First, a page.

For three days, small and medium enterprises (SMEs) have lamented loss of business following the collapse of the Electricity Supply Corporation of Malawi (Escom) pre-paid vending system.
On Sunday, Escom issued a statement indicating that to rectify the fault, the sole power supplier needed 48 hours from 6.47am that day, and this means the system was expected to be online last evening.
In an interview yesterday, Blantyre-based Siyalo Vilela, who owns Madalo Welding Shop in Ndirande Township, said since Sunday, operations at his workshop have been suspended, denying him and his workers an income.
He said: “I am failing to pay my workers who are paid on a daily basis. We can’t make any money because there is no electricity.”
His story mirrors what most of the SMEs plying their trade in poultry, butchery, salons, barbershops, perishable goods and welding. Households were also not spared from the impact of the shutdown.
Malawi Confederation of Chambers of Commerce and Industry president Lekani Katandula said in an interview yesterday they were yet to get feedback from the business community on the impact of the system shutdown.
But Chamber for Small and Medium Enterprises executive secretary James Chiutsi said yesterday that most micro-businesses live hand-to-mouth, as such, the disruption has caused untold misery and huge losses to small businesses.
He said: “Escom is a huge let down. Power happens to be a production element that affects every business, besides those ones using it directly.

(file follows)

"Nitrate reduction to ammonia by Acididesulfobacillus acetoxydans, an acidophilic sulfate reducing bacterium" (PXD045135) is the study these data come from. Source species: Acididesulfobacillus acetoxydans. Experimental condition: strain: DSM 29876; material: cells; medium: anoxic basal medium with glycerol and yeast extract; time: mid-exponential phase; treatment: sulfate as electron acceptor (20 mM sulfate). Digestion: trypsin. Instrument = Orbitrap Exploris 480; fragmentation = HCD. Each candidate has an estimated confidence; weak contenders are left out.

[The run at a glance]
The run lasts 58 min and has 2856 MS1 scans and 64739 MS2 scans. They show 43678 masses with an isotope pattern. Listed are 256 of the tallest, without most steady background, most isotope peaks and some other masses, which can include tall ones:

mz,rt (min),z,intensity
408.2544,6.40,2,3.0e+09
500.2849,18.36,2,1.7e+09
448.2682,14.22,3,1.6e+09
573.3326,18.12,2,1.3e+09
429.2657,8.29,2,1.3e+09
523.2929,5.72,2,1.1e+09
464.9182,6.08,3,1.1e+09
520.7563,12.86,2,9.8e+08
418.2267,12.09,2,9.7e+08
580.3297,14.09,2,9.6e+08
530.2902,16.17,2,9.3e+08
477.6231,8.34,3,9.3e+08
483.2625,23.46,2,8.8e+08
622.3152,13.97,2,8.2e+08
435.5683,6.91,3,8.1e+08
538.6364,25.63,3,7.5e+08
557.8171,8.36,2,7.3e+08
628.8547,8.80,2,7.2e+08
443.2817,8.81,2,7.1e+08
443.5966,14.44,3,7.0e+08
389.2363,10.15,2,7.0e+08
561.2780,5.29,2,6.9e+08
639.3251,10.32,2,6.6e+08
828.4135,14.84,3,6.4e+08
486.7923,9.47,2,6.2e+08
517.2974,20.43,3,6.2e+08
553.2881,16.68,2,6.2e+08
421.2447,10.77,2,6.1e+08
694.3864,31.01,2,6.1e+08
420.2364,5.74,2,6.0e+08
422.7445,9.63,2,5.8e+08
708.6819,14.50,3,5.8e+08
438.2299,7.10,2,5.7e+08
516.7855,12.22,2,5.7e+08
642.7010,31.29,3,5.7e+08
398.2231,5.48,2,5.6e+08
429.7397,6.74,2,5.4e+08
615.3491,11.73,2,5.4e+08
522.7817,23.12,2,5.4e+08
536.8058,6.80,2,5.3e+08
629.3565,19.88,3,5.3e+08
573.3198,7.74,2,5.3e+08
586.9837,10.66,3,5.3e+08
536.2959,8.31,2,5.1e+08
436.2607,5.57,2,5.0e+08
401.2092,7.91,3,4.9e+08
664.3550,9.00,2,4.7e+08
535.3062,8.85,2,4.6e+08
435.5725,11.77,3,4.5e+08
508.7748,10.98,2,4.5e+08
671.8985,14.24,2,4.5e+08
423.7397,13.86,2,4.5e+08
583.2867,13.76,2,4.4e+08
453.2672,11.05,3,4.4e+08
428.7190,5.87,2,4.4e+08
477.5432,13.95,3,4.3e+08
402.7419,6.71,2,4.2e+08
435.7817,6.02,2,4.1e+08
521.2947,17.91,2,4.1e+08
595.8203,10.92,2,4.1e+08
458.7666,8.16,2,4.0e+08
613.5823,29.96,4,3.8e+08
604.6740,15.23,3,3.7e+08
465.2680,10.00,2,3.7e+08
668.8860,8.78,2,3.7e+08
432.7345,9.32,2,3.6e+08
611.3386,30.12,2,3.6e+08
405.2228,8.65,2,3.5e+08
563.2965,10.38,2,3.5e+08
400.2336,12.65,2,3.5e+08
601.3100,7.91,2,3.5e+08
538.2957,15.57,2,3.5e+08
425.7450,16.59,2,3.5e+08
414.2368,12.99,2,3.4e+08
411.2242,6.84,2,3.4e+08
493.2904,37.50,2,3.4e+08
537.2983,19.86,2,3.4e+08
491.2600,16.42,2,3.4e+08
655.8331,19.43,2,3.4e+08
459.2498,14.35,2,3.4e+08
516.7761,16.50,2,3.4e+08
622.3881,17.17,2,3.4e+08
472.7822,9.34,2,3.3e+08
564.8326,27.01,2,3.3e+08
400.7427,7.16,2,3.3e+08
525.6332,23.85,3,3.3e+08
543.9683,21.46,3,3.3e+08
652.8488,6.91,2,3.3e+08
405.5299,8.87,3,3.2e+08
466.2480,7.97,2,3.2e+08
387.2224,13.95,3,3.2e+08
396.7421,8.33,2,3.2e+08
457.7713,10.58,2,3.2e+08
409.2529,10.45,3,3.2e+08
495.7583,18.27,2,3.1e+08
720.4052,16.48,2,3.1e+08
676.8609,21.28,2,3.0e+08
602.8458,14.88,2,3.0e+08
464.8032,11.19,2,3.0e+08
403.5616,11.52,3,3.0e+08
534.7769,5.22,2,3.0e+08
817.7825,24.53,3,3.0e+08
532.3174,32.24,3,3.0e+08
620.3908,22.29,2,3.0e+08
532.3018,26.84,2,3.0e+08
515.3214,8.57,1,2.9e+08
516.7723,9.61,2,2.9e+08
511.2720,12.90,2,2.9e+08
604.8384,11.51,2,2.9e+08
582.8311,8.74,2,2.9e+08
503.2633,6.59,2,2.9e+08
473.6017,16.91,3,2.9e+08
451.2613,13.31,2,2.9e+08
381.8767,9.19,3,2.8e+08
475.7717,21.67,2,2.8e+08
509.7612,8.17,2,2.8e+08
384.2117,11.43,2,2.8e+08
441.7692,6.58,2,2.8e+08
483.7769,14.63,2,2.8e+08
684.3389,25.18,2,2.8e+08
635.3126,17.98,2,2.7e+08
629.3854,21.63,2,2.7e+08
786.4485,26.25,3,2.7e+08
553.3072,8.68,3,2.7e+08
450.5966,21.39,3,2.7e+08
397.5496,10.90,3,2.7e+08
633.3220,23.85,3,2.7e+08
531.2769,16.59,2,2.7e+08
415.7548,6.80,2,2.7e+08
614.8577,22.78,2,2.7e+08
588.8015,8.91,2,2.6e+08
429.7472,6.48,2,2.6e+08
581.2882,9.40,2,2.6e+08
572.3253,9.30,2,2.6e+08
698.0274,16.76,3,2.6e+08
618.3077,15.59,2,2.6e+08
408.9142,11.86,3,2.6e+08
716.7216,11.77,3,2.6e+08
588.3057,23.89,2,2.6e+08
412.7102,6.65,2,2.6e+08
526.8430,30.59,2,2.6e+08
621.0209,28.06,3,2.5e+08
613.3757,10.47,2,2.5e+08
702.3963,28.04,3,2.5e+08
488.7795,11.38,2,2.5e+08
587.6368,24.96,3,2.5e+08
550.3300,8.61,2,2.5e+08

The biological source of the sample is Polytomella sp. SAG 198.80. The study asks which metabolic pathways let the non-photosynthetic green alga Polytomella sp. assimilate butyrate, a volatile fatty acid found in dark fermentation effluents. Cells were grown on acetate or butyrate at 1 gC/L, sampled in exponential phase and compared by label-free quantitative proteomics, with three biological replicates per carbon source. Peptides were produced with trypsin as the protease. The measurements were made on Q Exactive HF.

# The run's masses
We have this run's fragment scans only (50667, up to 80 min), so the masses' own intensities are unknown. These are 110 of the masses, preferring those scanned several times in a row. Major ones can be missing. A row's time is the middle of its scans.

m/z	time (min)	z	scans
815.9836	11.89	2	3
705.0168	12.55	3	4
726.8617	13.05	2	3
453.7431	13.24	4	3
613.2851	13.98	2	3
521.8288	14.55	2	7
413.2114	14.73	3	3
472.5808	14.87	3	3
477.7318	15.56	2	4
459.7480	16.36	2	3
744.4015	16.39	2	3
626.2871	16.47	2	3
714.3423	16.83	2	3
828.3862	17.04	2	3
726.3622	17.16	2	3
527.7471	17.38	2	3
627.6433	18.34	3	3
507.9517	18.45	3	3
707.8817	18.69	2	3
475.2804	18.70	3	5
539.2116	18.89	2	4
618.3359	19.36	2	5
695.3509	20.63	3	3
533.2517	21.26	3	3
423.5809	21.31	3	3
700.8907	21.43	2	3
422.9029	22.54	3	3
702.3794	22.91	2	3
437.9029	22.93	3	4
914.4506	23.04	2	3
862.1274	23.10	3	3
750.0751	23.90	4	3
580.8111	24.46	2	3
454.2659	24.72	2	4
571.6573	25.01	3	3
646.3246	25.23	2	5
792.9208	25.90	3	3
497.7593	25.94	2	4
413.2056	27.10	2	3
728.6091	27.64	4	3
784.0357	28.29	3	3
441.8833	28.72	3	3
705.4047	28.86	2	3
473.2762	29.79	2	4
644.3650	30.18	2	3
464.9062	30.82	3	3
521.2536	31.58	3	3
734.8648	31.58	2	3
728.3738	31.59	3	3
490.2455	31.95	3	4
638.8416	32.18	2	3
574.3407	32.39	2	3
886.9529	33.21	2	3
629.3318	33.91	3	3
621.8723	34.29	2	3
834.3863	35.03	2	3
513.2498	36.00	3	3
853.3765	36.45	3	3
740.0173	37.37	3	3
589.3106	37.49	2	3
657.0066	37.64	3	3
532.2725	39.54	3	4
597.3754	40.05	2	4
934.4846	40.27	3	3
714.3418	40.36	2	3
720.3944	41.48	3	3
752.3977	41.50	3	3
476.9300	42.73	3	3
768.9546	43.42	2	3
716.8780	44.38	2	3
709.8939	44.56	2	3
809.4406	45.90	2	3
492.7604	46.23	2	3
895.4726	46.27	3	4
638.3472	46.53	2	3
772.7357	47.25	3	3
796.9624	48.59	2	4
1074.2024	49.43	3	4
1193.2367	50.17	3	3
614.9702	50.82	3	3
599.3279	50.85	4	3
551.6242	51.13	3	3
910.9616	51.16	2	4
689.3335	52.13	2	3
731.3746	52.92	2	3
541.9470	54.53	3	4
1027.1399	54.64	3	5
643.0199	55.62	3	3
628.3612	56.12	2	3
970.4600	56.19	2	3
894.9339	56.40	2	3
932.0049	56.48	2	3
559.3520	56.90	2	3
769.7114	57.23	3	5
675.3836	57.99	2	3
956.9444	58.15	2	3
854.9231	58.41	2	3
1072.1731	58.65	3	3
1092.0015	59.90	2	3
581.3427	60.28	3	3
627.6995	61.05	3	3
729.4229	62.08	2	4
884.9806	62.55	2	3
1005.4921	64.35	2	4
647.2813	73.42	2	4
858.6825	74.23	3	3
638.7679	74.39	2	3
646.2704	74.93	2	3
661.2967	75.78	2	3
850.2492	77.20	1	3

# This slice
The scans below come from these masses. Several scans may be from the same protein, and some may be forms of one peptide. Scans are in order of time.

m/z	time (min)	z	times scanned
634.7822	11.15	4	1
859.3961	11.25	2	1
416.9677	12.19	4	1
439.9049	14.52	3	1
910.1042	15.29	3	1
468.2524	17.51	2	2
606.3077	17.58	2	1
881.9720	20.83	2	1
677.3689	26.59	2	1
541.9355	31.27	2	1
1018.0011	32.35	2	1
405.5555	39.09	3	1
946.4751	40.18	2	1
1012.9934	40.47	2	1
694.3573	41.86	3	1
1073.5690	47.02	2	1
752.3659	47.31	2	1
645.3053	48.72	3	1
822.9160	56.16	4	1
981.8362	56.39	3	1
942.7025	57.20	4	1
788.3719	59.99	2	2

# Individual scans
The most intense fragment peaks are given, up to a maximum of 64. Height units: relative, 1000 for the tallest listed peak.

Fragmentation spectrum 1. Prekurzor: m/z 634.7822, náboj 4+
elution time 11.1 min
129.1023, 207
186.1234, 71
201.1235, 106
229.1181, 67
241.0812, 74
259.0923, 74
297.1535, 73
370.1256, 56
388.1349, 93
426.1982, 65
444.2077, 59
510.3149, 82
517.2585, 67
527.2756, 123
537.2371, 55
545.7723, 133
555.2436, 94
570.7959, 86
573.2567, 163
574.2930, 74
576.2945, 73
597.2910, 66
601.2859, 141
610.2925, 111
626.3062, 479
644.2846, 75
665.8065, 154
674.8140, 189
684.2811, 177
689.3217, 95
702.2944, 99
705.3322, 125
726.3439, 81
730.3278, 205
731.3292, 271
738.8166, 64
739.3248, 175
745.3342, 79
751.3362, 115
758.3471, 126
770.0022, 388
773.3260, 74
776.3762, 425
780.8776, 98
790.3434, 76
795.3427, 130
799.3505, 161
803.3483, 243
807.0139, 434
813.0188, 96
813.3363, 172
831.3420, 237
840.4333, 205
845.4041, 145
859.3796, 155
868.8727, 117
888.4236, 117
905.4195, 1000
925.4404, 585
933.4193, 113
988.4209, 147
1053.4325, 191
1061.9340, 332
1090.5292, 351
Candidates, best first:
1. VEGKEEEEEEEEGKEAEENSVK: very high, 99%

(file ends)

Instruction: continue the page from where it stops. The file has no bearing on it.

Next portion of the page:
“Small-scale production is so negatively affected though we can’t quantify the lost.”
In an interview yesterday, Escom public relations manager Kitty Chingota said they had made tremendous progress to put the system back to work by end of yesterday.
She said that though they were yet to quantify revenue lost due to the vending system malfunction, “we are losing revenue due to the fault on our vending system”.
Consumers Association of Malawi executive director John Kapito said it was unfornutate that having suffered for more than one year due to the Kapichira Hydro Power Station damage, consumers are now failing to access electricity due to system failure.
“We expected people in Escom to realise how much revenue they have lost over the last two years and begin to become a serious institution and instill confidence in investors and consumers,” he said.
Information and communications technology (ICT) expert Bram Fudzulani, who is also former ICT Association of Malawi president, observed that by investing in cutting-edge technologies and best practices, companies such as Escom can better protect themselves and their customers from disruptions and maintain a competitive edge in the marketplace.
He said: “The situation at Escom highlights the need for institutions to take a proactive and strategic approach to risk management, business continuity and revenue monitoring to ensure the resilience and sustainability of their operations.”